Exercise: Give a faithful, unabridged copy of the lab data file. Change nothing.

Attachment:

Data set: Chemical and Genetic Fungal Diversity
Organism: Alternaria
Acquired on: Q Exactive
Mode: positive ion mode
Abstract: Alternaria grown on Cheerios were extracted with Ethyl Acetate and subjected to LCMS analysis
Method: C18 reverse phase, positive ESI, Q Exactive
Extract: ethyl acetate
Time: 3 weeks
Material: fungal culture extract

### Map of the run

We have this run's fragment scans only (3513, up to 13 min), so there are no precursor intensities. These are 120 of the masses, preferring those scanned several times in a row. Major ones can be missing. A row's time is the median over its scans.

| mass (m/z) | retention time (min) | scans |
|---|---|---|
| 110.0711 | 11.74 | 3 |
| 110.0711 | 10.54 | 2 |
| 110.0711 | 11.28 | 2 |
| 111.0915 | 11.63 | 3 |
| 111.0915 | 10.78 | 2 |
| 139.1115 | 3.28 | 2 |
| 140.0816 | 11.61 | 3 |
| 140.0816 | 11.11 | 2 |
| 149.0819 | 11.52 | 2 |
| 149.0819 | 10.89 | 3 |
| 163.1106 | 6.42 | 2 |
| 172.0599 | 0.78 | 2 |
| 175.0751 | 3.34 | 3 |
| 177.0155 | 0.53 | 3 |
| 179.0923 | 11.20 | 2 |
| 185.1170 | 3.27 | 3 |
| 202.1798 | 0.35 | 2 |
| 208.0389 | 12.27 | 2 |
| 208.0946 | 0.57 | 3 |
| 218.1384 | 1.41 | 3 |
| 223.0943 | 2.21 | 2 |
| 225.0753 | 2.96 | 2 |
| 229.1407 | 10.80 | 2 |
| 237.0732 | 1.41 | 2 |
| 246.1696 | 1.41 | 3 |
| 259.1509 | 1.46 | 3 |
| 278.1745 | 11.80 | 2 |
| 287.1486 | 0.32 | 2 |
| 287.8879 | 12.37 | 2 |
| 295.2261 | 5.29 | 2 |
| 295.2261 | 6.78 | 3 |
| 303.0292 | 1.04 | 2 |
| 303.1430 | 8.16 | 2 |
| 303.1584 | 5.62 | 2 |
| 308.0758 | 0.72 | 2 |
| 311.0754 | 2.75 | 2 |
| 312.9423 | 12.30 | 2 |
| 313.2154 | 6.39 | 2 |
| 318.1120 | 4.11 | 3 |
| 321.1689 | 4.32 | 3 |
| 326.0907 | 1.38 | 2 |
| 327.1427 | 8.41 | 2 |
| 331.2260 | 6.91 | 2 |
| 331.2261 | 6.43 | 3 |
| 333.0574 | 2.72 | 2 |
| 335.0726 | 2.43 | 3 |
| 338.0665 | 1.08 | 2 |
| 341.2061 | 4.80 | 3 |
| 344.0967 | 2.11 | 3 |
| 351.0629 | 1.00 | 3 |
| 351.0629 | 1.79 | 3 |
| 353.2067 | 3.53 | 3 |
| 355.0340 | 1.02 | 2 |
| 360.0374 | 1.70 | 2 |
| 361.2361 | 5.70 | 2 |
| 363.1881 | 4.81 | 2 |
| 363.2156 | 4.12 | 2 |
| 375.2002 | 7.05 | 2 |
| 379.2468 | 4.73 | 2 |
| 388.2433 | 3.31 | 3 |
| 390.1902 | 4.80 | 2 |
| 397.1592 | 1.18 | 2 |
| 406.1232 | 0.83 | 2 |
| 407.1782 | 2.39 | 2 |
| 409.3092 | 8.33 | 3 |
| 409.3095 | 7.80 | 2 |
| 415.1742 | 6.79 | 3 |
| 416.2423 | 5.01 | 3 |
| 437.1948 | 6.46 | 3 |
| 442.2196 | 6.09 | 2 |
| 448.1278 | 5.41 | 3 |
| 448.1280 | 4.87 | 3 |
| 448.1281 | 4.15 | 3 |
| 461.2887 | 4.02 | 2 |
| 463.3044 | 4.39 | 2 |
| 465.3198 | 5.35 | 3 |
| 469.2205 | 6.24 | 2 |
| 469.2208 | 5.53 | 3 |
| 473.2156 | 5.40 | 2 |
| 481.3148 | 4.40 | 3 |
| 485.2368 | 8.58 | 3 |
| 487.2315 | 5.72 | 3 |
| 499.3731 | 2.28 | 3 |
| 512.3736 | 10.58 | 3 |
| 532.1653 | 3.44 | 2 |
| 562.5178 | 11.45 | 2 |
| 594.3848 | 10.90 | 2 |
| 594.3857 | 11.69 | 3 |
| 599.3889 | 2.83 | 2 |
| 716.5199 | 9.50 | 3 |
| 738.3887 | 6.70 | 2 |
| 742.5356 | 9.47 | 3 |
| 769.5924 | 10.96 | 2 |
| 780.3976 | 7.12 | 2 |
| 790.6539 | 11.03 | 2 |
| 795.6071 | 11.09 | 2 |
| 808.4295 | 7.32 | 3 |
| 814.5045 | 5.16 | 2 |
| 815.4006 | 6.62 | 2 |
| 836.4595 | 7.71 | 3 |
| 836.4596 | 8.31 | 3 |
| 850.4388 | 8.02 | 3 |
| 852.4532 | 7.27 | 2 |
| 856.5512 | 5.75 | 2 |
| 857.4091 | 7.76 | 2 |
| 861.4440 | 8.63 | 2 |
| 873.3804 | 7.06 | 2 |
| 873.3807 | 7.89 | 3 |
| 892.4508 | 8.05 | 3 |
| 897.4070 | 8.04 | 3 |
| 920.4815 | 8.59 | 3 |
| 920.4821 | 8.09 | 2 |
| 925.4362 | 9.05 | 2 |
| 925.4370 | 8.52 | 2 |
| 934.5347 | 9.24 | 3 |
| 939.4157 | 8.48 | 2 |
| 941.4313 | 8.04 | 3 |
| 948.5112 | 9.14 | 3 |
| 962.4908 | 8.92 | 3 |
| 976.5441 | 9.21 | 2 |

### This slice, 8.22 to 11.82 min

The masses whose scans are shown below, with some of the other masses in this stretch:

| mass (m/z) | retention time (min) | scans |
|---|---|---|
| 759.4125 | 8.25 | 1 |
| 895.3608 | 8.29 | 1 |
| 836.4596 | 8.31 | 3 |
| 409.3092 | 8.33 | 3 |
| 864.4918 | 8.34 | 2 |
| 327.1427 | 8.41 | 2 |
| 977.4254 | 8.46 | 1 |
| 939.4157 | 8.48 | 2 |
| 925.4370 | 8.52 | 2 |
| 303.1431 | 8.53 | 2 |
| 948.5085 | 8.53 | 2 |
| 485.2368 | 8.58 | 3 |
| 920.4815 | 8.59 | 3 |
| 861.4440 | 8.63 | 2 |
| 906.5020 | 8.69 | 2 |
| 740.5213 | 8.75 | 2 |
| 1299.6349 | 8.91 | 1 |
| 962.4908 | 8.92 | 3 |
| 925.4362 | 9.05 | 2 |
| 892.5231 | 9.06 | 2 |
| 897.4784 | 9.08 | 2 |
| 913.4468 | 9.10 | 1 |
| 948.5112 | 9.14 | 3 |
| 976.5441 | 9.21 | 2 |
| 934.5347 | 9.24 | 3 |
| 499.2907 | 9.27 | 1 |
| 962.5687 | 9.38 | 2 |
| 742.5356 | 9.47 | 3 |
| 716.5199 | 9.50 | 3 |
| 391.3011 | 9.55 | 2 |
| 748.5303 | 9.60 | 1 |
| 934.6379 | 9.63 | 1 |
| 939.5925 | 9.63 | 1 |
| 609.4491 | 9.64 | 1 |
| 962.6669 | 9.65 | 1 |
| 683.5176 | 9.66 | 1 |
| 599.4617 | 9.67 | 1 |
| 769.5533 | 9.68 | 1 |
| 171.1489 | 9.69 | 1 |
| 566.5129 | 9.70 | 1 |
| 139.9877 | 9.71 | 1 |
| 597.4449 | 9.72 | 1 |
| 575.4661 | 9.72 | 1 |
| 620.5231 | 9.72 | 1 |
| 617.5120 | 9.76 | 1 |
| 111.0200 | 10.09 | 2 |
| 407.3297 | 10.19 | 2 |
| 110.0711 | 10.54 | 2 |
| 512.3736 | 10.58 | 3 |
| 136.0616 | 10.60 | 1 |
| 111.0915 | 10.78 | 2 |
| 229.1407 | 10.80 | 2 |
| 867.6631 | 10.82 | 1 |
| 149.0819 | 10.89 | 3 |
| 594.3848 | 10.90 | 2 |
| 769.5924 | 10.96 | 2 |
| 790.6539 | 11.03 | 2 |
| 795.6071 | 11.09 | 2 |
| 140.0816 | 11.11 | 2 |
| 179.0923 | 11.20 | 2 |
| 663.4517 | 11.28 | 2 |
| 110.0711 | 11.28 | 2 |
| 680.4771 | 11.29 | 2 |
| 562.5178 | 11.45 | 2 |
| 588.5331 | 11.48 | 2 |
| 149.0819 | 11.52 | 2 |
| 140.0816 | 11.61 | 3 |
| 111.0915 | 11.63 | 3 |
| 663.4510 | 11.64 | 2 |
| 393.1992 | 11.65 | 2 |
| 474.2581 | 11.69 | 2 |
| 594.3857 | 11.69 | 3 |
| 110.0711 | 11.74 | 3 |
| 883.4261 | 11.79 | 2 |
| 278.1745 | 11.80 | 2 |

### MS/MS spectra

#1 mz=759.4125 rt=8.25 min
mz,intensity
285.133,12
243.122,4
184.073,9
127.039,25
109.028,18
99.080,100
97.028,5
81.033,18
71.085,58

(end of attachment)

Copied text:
Data set: Chemical and Genetic Fungal Diversity
Organism: Alternaria
Acquired on: Q Exactive
Mode: positive ion mode
Abstract: Alternaria grown on Cheerios were extracted with Ethyl Acetate and subjected to LCMS analysis
Method: C18 reverse phase, positive ESI, Q Exactive
Extract: ethyl acetate
Time: 3 weeks
Material: fungal culture extract

### Map of the run

We have this run's fragment scans only (3513, up to 13 min), so there are no precursor intensities. These are 120 of the masses, preferring those scanned several times in a row. Major ones can be missing. A row's time is the median over its scans.

| mass (m/z) | retention time (min) | scans |
|---|---|---|
| 110.0711 | 11.74 | 3 |
| 110.0711 | 10.54 | 2 |
| 110.0711 | 11.28 | 2 |
| 111.0915 | 11.63 | 3 |
| 111.0915 | 10.78 | 2 |
| 139.1115 | 3.28 | 2 |
| 140.0816 | 11.61 | 3 |
| 140.0816 | 11.11 | 2 |
| 149.0819 | 11.52 | 2 |
| 149.0819 | 10.89 | 3 |
| 163.1106 | 6.42 | 2 |
| 172.0599 | 0.78 | 2 |
| 175.0751 | 3.34 | 3 |
| 177.0155 | 0.53 | 3 |
| 179.0923 | 11.20 | 2 |
| 185.1170 | 3.27 | 3 |
| 202.1798 | 0.35 | 2 |
| 208.0389 | 12.27 | 2 |
| 208.0946 | 0.57 | 3 |
| 218.1384 | 1.41 | 3 |
| 223.0943 | 2.21 | 2 |
| 225.0753 | 2.96 | 2 |
| 229.1407 | 10.80 | 2 |
| 237.0732 | 1.41 | 2 |
| 246.1696 | 1.41 | 3 |
| 259.1509 | 1.46 | 3 |
| 278.1745 | 11.80 | 2 |
| 287.1486 | 0.32 | 2 |
| 287.8879 | 12.37 | 2 |
| 295.2261 | 5.29 | 2 |
| 295.2261 | 6.78 | 3 |
| 303.0292 | 1.04 | 2 |
| 303.1430 | 8.16 | 2 |
| 303.1584 | 5.62 | 2 |
| 308.0758 | 0.72 | 2 |
| 311.0754 | 2.75 | 2 |
| 312.9423 | 12.30 | 2 |
| 313.2154 | 6.39 | 2 |
| 318.1120 | 4.11 | 3 |
| 321.1689 | 4.32 | 3 |
| 326.0907 | 1.38 | 2 |
| 327.1427 | 8.41 | 2 |
| 331.2260 | 6.91 | 2 |
| 331.2261 | 6.43 | 3 |
| 333.0574 | 2.72 | 2 |
| 335.0726 | 2.43 | 3 |
| 338.0665 | 1.08 | 2 |
| 341.2061 | 4.80 | 3 |
| 344.0967 | 2.11 | 3 |
| 351.0629 | 1.00 | 3 |
| 351.0629 | 1.79 | 3 |
| 353.2067 | 3.53 | 3 |
| 355.0340 | 1.02 | 2 |
| 360.0374 | 1.70 | 2 |
| 361.2361 | 5.70 | 2 |
| 363.1881 | 4.81 | 2 |
| 363.2156 | 4.12 | 2 |
| 375.2002 | 7.05 | 2 |
| 379.2468 | 4.73 | 2 |
| 388.2433 | 3.31 | 3 |
| 390.1902 | 4.80 | 2 |
| 397.1592 | 1.18 | 2 |
| 406.1232 | 0.83 | 2 |
| 407.1782 | 2.39 | 2 |
| 409.3092 | 8.33 | 3 |
| 409.3095 | 7.80 | 2 |
| 415.1742 | 6.79 | 3 |
| 416.2423 | 5.01 | 3 |
| 437.1948 | 6.46 | 3 |
| 442.2196 | 6.09 | 2 |
| 448.1278 | 5.41 | 3 |
| 448.1280 | 4.87 | 3 |
| 448.1281 | 4.15 | 3 |
| 461.2887 | 4.02 | 2 |
| 463.3044 | 4.39 | 2 |
| 465.3198 | 5.35 | 3 |
| 469.2205 | 6.24 | 2 |
| 469.2208 | 5.53 | 3 |
| 473.2156 | 5.40 | 2 |
| 481.3148 | 4.40 | 3 |
| 485.2368 | 8.58 | 3 |
| 487.2315 | 5.72 | 3 |
| 499.3731 | 2.28 | 3 |
| 512.3736 | 10.58 | 3 |
| 532.1653 | 3.44 | 2 |
| 562.5178 | 11.45 | 2 |
| 594.3848 | 10.90 | 2 |
| 594.3857 | 11.69 | 3 |
| 599.3889 | 2.83 | 2 |
| 716.5199 | 9.50 | 3 |
| 738.3887 | 6.70 | 2 |
| 742.5356 | 9.47 | 3 |
| 769.5924 | 10.96 | 2 |
| 780.3976 | 7.12 | 2 |
| 790.6539 | 11.03 | 2 |
| 795.6071 | 11.09 | 2 |
| 808.4295 | 7.32 | 3 |
| 814.5045 | 5.16 | 2 |
| 815.4006 | 6.62 | 2 |
| 836.4595 | 7.71 | 3 |
| 836.4596 | 8.31 | 3 |
| 850.4388 | 8.02 | 3 |
| 852.4532 | 7.27 | 2 |
| 856.5512 | 5.75 | 2 |
| 857.4091 | 7.76 | 2 |
| 861.4440 | 8.63 | 2 |
| 873.3804 | 7.06 | 2 |
| 873.3807 | 7.89 | 3 |
| 892.4508 | 8.05 | 3 |
| 897.4070 | 8.04 | 3 |
| 920.4815 | 8.59 | 3 |
| 920.4821 | 8.09 | 2 |
| 925.4362 | 9.05 | 2 |
| 925.4370 | 8.52 | 2 |
| 934.5347 | 9.24 | 3 |
| 939.4157 | 8.48 | 2 |
| 941.4313 | 8.04 | 3 |
| 948.5112 | 9.14 | 3 |
| 962.4908 | 8.92 | 3 |
| 976.5441 | 9.21 | 2 |

### This slice, 8.22 to 11.82 min

The masses whose scans are shown below, with some of the other masses in this stretch:

| mass (m/z) | retention time (min) | scans |
|---|---|---|
| 759.4125 | 8.25 | 1 |
| 895.3608 | 8.29 | 1 |
| 836.4596 | 8.31 | 3 |
| 409.3092 | 8.33 | 3 |
| 864.4918 | 8.34 | 2 |
| 327.1427 | 8.41 | 2 |
| 977.4254 | 8.46 | 1 |
| 939.4157 | 8.48 | 2 |
| 925.4370 | 8.52 | 2 |
| 303.1431 | 8.53 | 2 |
| 948.5085 | 8.53 | 2 |
| 485.2368 | 8.58 | 3 |
| 920.4815 | 8.59 | 3 |
| 861.4440 | 8.63 | 2 |
| 906.5020 | 8.69 | 2 |
| 740.5213 | 8.75 | 2 |
| 1299.6349 | 8.91 | 1 |
| 962.4908 | 8.92 | 3 |
| 925.4362 | 9.05 | 2 |
| 892.5231 | 9.06 | 2 |
| 897.4784 | 9.08 | 2 |
| 913.4468 | 9.10 | 1 |
| 948.5112 | 9.14 | 3 |
| 976.5441 | 9.21 | 2 |
| 934.5347 | 9.24 | 3 |
| 499.2907 | 9.27 | 1 |
| 962.5687 | 9.38 | 2 |
| 742.5356 | 9.47 | 3 |
| 716.5199 | 9.50 | 3 |
| 391.3011 | 9.55 | 2 |
| 748.5303 | 9.60 | 1 |
| 934.6379 | 9.63 | 1 |
| 939.5925 | 9.63 | 1 |
| 609.4491 | 9.64 | 1 |
| 962.6669 | 9.65 | 1 |
| 683.5176 | 9.66 | 1 |
| 599.4617 | 9.67 | 1 |
| 769.5533 | 9.68 | 1 |
| 171.1489 | 9.69 | 1 |
| 566.5129 | 9.70 | 1 |
| 139.9877 | 9.71 | 1 |
| 597.4449 | 9.72 | 1 |
| 575.4661 | 9.72 | 1 |
| 620.5231 | 9.72 | 1 |
| 617.5120 | 9.76 | 1 |
| 111.0200 | 10.09 | 2 |
| 407.3297 | 10.19 | 2 |
| 110.0711 | 10.54 | 2 |
| 512.3736 | 10.58 | 3 |
| 136.0616 | 10.60 | 1 |
| 111.0915 | 10.78 | 2 |
| 229.1407 | 10.80 | 2 |
| 867.6631 | 10.82 | 1 |
| 149.0819 | 10.89 | 3 |
| 594.3848 | 10.90 | 2 |
| 769.5924 | 10.96 | 2 |
| 790.6539 | 11.03 | 2 |
| 795.6071 | 11.09 | 2 |
| 140.0816 | 11.11 | 2 |
| 179.0923 | 11.20 | 2 |
| 663.4517 | 11.28 | 2 |
| 110.0711 | 11.28 | 2 |
| 680.4771 | 11.29 | 2 |
| 562.5178 | 11.45 | 2 |
| 588.5331 | 11.48 | 2 |
| 149.0819 | 11.52 | 2 |
| 140.0816 | 11.61 | 3 |
| 111.0915 | 11.63 | 3 |
| 663.4510 | 11.64 | 2 |
| 393.1992 | 11.65 | 2 |
| 474.2581 | 11.69 | 2 |
| 594.3857 | 11.69 | 3 |
| 110.0711 | 11.74 | 3 |
| 883.4261 | 11.79 | 2 |
| 278.1745 | 11.80 | 2 |

### MS/MS spectra

#1 mz=759.4125 rt=8.25 min
mz,intensity
285.133,12
243.122,4
184.073,9
127.039,25
109.028,18
99.080,100
97.028,5
81.033,18
71.085,58